3. Flying space centaurs
As much as A Wrinkle in Time is a sci-fi novel, it’s also a fantasy one, from Aunt Beast, with her tentacles and grey fur, to the enigmatic Mrs. Whatsit, an exploded star who oscillates between looking like an enormous winged centaur and a hobo grandma. But rendering the book’s trippy alien imagery on film could be tricky, and if the filmmakers don’t completely commit to the fantasy, it could very easily look hokey. (In the 2003 version, Aunt Beast looked something like the taxidermied hybrid of Chewbacca and Cousin It.) L’Engle builds a rich and fantastic world that has the potential to translate beautifully on film. DuVernay’s take should lean into the trippy weirdness, and embrace the flying space centaurs.
4. Disembodied brains and creepy children
For a children’s book, A Wrinkle in Time sure gets unsettling at times. From the moment Meg, Charles Wallace, and Calvin arrive on Camazotz, there’s something deeply disturbing about the rows and rows of identical grey houses, with all the children bouncing balls in perfect unison. Even more horrifying is the villainous IT, the bodiless brain that Meg describes as “the most horrible, the most repellent thing she had ever seen, far more nauseating than anything she had ever imagined with her conscious mind, or that had ever tormented her in her most terrible nightmares.” The film’s goal shouldn’t be to traumatize children, but it should hopefully preserve some of the horror and creepiness that’s been disturbing readers for the last five decades.
5. Deep, universal themes
A Wrinkle in Time may be a children’s story at heart, but it’s one with heavy political and religious themes — which is why the novel has become one of the most frequently banned books. Some religious readers condemned it as blasphemous, while others said its religious themes were too overt. (One particularly controversial passage lists some of the great historical figures who’ve fought for light against darkness, naming Jesus, Buddha, Einstein, Bach, Curie, and more.)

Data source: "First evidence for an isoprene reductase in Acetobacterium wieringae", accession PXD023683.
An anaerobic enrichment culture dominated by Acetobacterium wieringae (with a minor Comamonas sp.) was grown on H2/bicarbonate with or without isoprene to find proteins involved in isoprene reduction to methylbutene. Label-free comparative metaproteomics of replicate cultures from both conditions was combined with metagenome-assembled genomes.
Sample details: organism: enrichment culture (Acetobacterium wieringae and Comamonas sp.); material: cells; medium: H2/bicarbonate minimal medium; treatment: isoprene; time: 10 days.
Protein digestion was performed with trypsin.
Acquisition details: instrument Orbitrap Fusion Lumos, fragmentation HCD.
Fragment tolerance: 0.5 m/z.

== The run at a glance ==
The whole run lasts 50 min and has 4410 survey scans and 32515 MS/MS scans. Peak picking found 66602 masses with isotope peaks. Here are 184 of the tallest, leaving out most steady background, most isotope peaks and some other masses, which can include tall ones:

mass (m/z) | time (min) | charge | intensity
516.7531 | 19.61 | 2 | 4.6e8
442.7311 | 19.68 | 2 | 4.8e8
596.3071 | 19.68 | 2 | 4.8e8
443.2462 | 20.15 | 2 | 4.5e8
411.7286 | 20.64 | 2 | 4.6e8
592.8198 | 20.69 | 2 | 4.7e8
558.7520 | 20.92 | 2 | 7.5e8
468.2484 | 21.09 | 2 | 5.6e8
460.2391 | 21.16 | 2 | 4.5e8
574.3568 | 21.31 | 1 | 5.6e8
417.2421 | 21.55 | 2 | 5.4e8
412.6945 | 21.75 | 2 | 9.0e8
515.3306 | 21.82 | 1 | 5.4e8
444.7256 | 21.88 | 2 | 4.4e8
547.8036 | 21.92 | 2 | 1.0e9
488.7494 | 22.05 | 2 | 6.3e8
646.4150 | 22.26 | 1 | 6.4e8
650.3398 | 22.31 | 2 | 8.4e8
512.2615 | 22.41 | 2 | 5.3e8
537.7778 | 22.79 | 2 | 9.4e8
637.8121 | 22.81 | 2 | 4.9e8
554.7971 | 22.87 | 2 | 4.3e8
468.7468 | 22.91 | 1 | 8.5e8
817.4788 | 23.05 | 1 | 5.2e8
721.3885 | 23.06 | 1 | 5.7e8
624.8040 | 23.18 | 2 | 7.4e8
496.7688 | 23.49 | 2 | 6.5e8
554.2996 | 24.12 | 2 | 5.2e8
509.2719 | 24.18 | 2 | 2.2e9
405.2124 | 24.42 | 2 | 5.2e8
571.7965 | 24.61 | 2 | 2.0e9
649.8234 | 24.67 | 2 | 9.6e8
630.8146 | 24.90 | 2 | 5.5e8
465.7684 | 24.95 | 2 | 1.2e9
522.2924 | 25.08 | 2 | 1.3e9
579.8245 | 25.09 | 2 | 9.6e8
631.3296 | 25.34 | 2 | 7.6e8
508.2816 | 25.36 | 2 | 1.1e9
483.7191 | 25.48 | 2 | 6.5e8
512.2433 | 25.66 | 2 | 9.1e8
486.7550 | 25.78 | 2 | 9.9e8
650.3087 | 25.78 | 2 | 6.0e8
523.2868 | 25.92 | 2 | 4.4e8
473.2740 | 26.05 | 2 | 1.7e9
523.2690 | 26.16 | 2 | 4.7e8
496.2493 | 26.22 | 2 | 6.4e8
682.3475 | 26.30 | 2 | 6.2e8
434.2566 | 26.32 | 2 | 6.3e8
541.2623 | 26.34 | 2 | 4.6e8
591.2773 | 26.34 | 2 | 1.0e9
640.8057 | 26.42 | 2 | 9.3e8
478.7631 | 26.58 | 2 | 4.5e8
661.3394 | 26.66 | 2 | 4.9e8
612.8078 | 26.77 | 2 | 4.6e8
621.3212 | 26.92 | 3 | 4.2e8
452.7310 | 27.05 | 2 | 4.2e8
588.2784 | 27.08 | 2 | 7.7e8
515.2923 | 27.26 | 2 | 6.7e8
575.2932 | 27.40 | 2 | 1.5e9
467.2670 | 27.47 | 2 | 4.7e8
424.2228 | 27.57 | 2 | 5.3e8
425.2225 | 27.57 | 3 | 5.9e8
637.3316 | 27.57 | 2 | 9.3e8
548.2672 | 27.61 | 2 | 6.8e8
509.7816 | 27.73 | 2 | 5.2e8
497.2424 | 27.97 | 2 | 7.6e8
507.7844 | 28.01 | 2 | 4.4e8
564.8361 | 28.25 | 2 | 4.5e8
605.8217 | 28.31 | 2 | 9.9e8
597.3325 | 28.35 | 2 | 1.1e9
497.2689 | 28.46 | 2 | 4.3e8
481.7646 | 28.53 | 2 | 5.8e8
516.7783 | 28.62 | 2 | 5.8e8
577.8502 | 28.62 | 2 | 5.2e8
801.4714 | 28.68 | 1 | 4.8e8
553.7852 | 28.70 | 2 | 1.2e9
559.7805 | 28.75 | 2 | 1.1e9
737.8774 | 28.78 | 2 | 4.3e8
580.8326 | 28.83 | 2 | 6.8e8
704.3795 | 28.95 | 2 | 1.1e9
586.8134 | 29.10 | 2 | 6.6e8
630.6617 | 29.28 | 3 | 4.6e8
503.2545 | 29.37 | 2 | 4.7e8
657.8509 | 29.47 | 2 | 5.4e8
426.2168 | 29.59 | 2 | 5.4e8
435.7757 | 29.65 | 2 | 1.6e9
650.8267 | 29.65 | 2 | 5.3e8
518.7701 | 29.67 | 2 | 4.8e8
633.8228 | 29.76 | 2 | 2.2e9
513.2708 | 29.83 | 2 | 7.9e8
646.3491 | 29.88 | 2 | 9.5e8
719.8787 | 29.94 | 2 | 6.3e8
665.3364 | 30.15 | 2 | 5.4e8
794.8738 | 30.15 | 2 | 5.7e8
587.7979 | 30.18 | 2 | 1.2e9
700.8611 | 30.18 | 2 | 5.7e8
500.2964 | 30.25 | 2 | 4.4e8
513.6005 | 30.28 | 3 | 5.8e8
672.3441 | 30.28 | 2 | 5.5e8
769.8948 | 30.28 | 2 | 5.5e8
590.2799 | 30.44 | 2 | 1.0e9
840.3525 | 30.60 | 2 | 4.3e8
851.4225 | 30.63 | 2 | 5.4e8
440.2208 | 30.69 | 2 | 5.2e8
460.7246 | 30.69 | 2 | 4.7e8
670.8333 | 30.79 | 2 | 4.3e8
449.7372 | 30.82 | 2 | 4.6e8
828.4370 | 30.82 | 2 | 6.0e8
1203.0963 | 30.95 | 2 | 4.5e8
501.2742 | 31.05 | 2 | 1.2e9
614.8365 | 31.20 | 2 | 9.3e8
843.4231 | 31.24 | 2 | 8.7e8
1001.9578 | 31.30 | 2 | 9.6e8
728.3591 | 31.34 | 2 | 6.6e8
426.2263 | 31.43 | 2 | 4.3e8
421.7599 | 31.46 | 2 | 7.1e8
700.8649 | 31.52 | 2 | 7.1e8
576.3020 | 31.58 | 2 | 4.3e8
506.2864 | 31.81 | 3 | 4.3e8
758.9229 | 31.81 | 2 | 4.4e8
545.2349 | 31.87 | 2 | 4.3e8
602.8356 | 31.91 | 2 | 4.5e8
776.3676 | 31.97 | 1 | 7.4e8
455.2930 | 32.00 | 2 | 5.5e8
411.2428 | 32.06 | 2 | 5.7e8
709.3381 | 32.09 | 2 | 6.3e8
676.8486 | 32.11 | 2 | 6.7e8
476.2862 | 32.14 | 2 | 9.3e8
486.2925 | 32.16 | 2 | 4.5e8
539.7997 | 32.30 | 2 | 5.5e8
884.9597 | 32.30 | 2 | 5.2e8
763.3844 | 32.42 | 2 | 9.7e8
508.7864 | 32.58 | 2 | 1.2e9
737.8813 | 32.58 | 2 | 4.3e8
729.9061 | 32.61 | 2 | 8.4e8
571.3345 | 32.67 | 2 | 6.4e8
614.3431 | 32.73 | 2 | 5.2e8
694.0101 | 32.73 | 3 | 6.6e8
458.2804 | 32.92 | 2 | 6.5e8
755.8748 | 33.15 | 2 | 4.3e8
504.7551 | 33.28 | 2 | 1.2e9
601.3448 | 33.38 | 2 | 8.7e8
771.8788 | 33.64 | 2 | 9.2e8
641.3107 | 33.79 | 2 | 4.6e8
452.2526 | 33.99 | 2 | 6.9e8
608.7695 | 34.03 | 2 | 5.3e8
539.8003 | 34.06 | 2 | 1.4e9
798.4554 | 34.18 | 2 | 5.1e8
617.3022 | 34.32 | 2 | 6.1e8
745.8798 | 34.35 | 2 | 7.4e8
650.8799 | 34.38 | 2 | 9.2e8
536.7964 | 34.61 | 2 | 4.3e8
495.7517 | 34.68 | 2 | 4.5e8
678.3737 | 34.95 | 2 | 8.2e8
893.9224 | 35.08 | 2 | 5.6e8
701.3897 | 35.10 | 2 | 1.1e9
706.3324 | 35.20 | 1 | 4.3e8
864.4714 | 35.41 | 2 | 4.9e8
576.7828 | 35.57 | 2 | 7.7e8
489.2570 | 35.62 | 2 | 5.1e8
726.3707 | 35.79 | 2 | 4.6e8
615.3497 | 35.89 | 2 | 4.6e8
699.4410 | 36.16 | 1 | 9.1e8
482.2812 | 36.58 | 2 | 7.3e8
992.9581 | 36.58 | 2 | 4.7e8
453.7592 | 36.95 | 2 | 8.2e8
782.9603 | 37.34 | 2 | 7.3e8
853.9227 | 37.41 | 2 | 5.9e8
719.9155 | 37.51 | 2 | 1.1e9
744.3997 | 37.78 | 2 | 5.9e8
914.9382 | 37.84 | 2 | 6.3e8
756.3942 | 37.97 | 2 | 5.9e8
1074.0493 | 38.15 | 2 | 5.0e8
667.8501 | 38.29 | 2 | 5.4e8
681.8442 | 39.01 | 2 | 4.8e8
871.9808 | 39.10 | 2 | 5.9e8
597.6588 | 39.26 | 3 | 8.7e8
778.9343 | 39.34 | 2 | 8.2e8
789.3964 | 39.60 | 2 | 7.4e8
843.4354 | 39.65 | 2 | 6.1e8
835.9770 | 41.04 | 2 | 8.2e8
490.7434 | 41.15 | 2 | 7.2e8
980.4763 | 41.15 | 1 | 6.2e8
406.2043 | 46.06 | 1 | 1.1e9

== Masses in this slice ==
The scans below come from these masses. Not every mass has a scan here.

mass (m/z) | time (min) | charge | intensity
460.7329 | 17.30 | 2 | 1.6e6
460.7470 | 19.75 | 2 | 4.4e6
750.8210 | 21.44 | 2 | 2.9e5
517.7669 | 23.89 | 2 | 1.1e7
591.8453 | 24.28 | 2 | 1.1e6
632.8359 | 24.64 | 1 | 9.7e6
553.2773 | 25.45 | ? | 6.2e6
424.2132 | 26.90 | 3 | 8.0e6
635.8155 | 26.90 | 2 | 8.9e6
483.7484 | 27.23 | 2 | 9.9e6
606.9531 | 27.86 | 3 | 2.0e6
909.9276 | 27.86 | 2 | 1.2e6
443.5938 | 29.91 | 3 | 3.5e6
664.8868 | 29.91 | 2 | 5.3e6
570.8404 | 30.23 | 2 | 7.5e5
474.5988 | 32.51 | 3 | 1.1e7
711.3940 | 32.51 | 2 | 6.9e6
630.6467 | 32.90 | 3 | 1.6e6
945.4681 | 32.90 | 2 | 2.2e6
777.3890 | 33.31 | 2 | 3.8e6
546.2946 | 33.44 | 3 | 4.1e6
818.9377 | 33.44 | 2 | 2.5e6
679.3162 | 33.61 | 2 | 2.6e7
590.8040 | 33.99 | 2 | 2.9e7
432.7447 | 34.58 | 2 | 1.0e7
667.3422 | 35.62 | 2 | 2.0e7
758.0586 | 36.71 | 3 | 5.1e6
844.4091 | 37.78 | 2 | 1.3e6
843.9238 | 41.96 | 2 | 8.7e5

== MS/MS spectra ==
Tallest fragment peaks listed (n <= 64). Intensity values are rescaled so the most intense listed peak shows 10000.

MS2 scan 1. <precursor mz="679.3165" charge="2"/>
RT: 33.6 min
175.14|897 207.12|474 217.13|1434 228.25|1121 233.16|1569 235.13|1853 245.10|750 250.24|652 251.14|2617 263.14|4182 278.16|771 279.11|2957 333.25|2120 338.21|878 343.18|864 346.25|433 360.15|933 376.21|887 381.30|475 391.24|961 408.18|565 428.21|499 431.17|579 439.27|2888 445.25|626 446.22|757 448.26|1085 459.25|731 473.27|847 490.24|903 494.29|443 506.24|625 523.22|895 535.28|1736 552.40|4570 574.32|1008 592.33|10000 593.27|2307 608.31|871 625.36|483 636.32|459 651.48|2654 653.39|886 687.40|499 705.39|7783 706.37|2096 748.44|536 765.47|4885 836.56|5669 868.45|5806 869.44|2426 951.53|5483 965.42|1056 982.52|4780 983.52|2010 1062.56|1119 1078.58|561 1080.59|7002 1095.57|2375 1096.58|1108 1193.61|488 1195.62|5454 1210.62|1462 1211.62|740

Last year, L’Engle’s granddaughter, Charlotte Jones Voiklis, published a never-before-seen excerpt from the original draft of the book, making the story’s political ties (and Cold War roots) a little more explicit. In the excerpted three-page passage, Meg’s father draws parallels between the world of Camazotz and Hitler’s Germany or Kruschev’s Russia, before explaining that oppression and totalitarianism don’t always arise from dictatorships. Instead, he argues that they can have roots in prosperity and democracy, too, derived from the desire for security.
The published novel isn’t nearly this explicit about L’Engle’s political views, but it does raise serious questions about oppression and conformity. Sure, A Wrinkle in Time tells a great story about aliens and angels and distant planets, but like all great stories, it also focuses on big, important themes. With Lee and DuVernay at the helm, the movie version has the chance to do the same.